Westminster City Council is planning to be one of the first local authorities to go completely infrastructure-free. By 2015, the council will not control any of its IT infrastructure, but will outsource everything to suppliers, who will be responsible for day-to-day IT management.
The move is only the start of the trend that will lead to a fundamental change in the way public sector IT departments, and ultimately private sector IT departments, operate.
The outsourcing strategy will alter the role of the internal IT department, says David Wilde, who took over as chief information officer at Westminster a month ago. Staff will assume the role of a well-informed, "intelligent customer". They will need to keep up to date on the latest industry developments and develop a broader set of skills.
"The IT department will be left with a need to retain visibility with what's going on in the industry," he says. "We should be looking for the opportunity to use upcoming technologies. Staff will need to be extremely well informed."
Westminster's IT staff will need to learn more about supplier management and understand how contracts work. And Wilde says he will be looking to take on more staff with commissioning experience and project management skills.
It is too early to know if there will be any job losses. But Wilde acknowledges that in a period of upheaval, it could be difficult to retain the in-house IT expertise.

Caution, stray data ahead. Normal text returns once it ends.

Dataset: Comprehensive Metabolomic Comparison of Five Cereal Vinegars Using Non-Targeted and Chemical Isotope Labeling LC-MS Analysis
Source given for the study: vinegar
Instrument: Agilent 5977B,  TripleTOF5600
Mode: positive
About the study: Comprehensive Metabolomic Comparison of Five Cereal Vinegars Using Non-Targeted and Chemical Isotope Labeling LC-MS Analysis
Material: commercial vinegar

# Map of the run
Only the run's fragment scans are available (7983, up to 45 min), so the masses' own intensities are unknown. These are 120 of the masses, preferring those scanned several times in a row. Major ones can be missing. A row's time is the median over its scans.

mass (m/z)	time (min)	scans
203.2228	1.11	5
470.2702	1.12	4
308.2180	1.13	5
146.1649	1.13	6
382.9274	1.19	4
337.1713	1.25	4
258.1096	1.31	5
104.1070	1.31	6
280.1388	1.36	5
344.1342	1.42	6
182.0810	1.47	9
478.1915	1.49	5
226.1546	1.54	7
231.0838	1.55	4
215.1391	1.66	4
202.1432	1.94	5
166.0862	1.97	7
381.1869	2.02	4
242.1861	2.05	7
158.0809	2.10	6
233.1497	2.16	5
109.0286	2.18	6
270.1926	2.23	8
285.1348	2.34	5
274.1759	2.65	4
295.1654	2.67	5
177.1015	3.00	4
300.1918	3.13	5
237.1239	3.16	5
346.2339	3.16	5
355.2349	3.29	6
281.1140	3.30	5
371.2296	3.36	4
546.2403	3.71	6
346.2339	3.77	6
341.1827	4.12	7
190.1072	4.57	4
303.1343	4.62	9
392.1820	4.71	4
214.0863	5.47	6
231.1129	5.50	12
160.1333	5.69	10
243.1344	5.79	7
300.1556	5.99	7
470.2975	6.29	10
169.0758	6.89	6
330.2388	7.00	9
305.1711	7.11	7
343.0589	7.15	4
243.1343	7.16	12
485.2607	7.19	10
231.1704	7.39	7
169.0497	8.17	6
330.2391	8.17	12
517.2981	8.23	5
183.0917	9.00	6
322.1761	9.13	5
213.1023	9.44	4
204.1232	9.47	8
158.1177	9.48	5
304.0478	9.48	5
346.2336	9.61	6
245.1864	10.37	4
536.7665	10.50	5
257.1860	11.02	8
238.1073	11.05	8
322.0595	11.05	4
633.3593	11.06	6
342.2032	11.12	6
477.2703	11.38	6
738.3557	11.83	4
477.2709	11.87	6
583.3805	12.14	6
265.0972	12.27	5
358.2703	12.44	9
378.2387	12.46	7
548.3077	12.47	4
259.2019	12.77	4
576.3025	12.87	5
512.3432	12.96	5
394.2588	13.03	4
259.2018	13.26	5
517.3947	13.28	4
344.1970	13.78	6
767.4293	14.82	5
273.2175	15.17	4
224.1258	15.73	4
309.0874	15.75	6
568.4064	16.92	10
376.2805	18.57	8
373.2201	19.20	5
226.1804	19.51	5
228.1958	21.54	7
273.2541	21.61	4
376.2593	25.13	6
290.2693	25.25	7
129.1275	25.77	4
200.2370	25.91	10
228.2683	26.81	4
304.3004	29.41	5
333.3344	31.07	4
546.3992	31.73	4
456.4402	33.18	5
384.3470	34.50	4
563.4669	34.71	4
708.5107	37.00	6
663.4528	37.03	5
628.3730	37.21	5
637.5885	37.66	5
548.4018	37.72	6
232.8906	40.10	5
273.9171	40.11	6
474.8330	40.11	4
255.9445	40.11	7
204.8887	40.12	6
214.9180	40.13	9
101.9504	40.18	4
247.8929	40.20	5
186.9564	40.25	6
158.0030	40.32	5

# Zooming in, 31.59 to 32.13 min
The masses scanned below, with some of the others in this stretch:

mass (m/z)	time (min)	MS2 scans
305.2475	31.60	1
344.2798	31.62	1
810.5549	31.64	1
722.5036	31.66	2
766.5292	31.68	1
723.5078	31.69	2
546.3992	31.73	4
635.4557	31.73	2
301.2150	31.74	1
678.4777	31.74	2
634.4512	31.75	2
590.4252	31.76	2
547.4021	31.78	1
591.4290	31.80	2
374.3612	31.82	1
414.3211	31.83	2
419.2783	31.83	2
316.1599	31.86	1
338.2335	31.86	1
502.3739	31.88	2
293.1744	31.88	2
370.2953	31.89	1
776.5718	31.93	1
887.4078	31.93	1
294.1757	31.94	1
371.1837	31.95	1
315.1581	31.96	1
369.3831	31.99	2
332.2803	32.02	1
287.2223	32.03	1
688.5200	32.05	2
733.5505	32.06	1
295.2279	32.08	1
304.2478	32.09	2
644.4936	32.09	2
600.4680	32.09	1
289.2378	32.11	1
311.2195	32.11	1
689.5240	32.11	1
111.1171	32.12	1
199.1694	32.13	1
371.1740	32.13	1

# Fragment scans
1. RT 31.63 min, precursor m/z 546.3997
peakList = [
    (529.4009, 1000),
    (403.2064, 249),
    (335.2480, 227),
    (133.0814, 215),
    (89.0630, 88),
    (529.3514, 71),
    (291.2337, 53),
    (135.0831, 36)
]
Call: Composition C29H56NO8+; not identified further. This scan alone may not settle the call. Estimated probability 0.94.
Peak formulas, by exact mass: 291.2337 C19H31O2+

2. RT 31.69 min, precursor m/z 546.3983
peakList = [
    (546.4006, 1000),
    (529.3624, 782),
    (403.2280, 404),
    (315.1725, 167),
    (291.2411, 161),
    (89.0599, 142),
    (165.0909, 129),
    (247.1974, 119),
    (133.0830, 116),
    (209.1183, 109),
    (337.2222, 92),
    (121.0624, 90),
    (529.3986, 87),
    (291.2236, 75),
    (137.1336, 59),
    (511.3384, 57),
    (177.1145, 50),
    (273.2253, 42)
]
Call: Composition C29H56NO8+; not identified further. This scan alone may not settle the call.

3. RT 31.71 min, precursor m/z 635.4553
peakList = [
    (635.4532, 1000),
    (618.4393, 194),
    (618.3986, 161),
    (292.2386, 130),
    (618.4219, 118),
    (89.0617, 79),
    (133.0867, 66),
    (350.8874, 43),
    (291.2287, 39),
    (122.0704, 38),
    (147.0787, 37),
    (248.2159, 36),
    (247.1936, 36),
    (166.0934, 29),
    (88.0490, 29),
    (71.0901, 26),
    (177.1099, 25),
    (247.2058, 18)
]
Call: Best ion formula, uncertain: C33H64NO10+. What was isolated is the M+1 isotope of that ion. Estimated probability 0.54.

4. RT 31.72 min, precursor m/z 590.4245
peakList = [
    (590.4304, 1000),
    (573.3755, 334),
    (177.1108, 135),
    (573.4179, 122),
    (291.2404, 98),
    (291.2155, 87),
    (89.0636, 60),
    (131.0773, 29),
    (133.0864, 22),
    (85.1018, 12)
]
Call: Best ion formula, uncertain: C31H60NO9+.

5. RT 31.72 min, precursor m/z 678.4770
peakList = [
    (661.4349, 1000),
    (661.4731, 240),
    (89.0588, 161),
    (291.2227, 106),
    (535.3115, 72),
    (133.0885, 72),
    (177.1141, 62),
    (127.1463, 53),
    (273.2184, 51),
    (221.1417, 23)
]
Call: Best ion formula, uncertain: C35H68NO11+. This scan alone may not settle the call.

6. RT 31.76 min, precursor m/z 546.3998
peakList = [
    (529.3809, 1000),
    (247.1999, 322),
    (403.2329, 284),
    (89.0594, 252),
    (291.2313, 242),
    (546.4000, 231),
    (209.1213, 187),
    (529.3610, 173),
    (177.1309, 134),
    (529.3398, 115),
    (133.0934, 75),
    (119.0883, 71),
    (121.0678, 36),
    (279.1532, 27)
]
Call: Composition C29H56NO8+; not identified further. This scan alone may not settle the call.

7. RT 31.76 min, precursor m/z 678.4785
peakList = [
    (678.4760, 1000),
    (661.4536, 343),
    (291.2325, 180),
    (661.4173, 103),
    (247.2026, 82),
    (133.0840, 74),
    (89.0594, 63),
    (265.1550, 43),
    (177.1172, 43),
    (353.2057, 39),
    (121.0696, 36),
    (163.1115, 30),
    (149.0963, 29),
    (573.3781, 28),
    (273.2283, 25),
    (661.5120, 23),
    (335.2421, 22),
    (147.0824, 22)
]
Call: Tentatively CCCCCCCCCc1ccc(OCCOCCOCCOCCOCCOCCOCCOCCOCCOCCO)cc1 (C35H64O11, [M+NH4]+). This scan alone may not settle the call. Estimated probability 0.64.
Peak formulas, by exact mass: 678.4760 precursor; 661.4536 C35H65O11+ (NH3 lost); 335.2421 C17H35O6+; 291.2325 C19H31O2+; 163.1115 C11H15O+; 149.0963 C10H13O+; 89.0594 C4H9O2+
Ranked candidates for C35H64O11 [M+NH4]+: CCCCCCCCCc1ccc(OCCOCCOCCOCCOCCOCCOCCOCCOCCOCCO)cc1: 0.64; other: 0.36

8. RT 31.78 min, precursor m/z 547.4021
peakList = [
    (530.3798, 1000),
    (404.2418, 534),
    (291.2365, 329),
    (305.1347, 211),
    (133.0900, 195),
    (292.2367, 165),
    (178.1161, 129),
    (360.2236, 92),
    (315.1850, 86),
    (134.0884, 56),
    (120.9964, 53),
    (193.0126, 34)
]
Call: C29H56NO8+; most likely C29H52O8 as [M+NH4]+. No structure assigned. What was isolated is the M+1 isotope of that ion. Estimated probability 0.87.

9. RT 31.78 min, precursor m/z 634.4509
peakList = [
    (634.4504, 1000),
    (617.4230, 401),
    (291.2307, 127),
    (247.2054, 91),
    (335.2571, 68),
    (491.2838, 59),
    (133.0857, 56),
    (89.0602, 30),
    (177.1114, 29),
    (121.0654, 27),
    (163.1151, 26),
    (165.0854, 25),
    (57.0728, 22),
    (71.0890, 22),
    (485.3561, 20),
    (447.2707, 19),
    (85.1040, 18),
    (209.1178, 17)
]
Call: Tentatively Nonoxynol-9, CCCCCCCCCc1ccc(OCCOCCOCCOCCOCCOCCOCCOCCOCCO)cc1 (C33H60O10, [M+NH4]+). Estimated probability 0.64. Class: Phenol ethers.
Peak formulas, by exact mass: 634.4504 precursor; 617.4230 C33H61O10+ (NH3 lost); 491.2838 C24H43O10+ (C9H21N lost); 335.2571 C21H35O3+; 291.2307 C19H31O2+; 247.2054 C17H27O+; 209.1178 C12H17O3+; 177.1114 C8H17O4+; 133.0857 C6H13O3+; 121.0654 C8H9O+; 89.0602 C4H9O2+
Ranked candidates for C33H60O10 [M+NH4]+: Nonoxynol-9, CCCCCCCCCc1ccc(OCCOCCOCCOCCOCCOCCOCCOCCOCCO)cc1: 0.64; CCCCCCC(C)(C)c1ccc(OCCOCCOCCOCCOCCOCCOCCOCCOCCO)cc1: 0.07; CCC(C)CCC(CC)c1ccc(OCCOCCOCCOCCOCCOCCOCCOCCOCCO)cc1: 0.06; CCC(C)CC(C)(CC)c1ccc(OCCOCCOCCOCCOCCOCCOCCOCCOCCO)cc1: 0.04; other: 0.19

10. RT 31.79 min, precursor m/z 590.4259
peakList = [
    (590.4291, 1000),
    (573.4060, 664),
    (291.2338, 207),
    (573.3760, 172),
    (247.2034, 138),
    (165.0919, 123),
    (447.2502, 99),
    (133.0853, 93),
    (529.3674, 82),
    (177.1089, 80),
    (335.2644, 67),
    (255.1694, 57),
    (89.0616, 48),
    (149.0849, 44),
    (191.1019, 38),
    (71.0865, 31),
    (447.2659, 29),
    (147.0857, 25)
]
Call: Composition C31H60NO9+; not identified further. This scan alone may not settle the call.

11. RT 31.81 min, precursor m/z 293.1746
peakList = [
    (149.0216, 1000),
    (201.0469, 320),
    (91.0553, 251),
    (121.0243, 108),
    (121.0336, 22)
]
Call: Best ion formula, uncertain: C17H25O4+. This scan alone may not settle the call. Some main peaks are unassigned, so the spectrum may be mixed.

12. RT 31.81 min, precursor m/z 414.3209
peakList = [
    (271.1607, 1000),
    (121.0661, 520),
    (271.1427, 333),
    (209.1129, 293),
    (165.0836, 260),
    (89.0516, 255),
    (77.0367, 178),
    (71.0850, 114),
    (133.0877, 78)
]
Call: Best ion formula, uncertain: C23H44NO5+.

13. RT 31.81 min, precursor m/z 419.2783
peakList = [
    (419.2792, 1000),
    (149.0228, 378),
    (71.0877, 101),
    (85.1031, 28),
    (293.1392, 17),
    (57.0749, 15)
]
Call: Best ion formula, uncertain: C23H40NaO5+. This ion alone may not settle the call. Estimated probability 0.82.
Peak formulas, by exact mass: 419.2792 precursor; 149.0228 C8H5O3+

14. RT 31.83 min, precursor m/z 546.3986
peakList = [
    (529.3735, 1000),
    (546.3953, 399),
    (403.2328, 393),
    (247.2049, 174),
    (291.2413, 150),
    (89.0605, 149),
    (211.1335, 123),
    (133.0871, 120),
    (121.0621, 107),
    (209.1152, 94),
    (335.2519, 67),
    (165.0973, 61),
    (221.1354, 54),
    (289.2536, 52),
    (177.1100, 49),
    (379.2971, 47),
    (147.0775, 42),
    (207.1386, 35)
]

Robert Morgan, director at supply-side consultancy Hamilton Bailey, says it will only be a matter of time until outsourcing all IT services becomes the normal way of working.
"Westminster is at the forefront of these types of advances," he says. "Local government is constantly inhibited by shortages of funds, so getting rid of your infrastructure is the way forward. I wouldn't expect to see it being taken up quickly by other councils, but it's a trend and it will catch on - these guys are the pioneers."
The main benefit of outsourcing is the increased flexibility it offers to councils. Minor changes in legislation by parliament can cause big practical problems for the local authorities. By handing over control to external suppliers, Westminster City Council will no longer be responsible for changing its own IT systems or infrastructure to meet changing demands from parliament.
But asking for this flexibility from suppliers could, at first, push council costs up, says Morgan. "The problem lies in how you write the contract. You need to try to anticipate the flexibility that you require and then find a supplier who's able to provide it.
"One of the risks in local authorities is that they don't control their own destiny. The government can pass a minor decree and that can, for example, increase the volumes of storage a council needs. If your contract isn't flexible enough to allow for peaks and troughs, then you could be in real trouble."
Wilde says this is one reason why central government needs to talk more to councils about legislation that will affect them. "There is still a huge disconnect between central and local government in technology," he says. "That needs to be resolved. We need to work together more and collaborate on the implications of legislative change."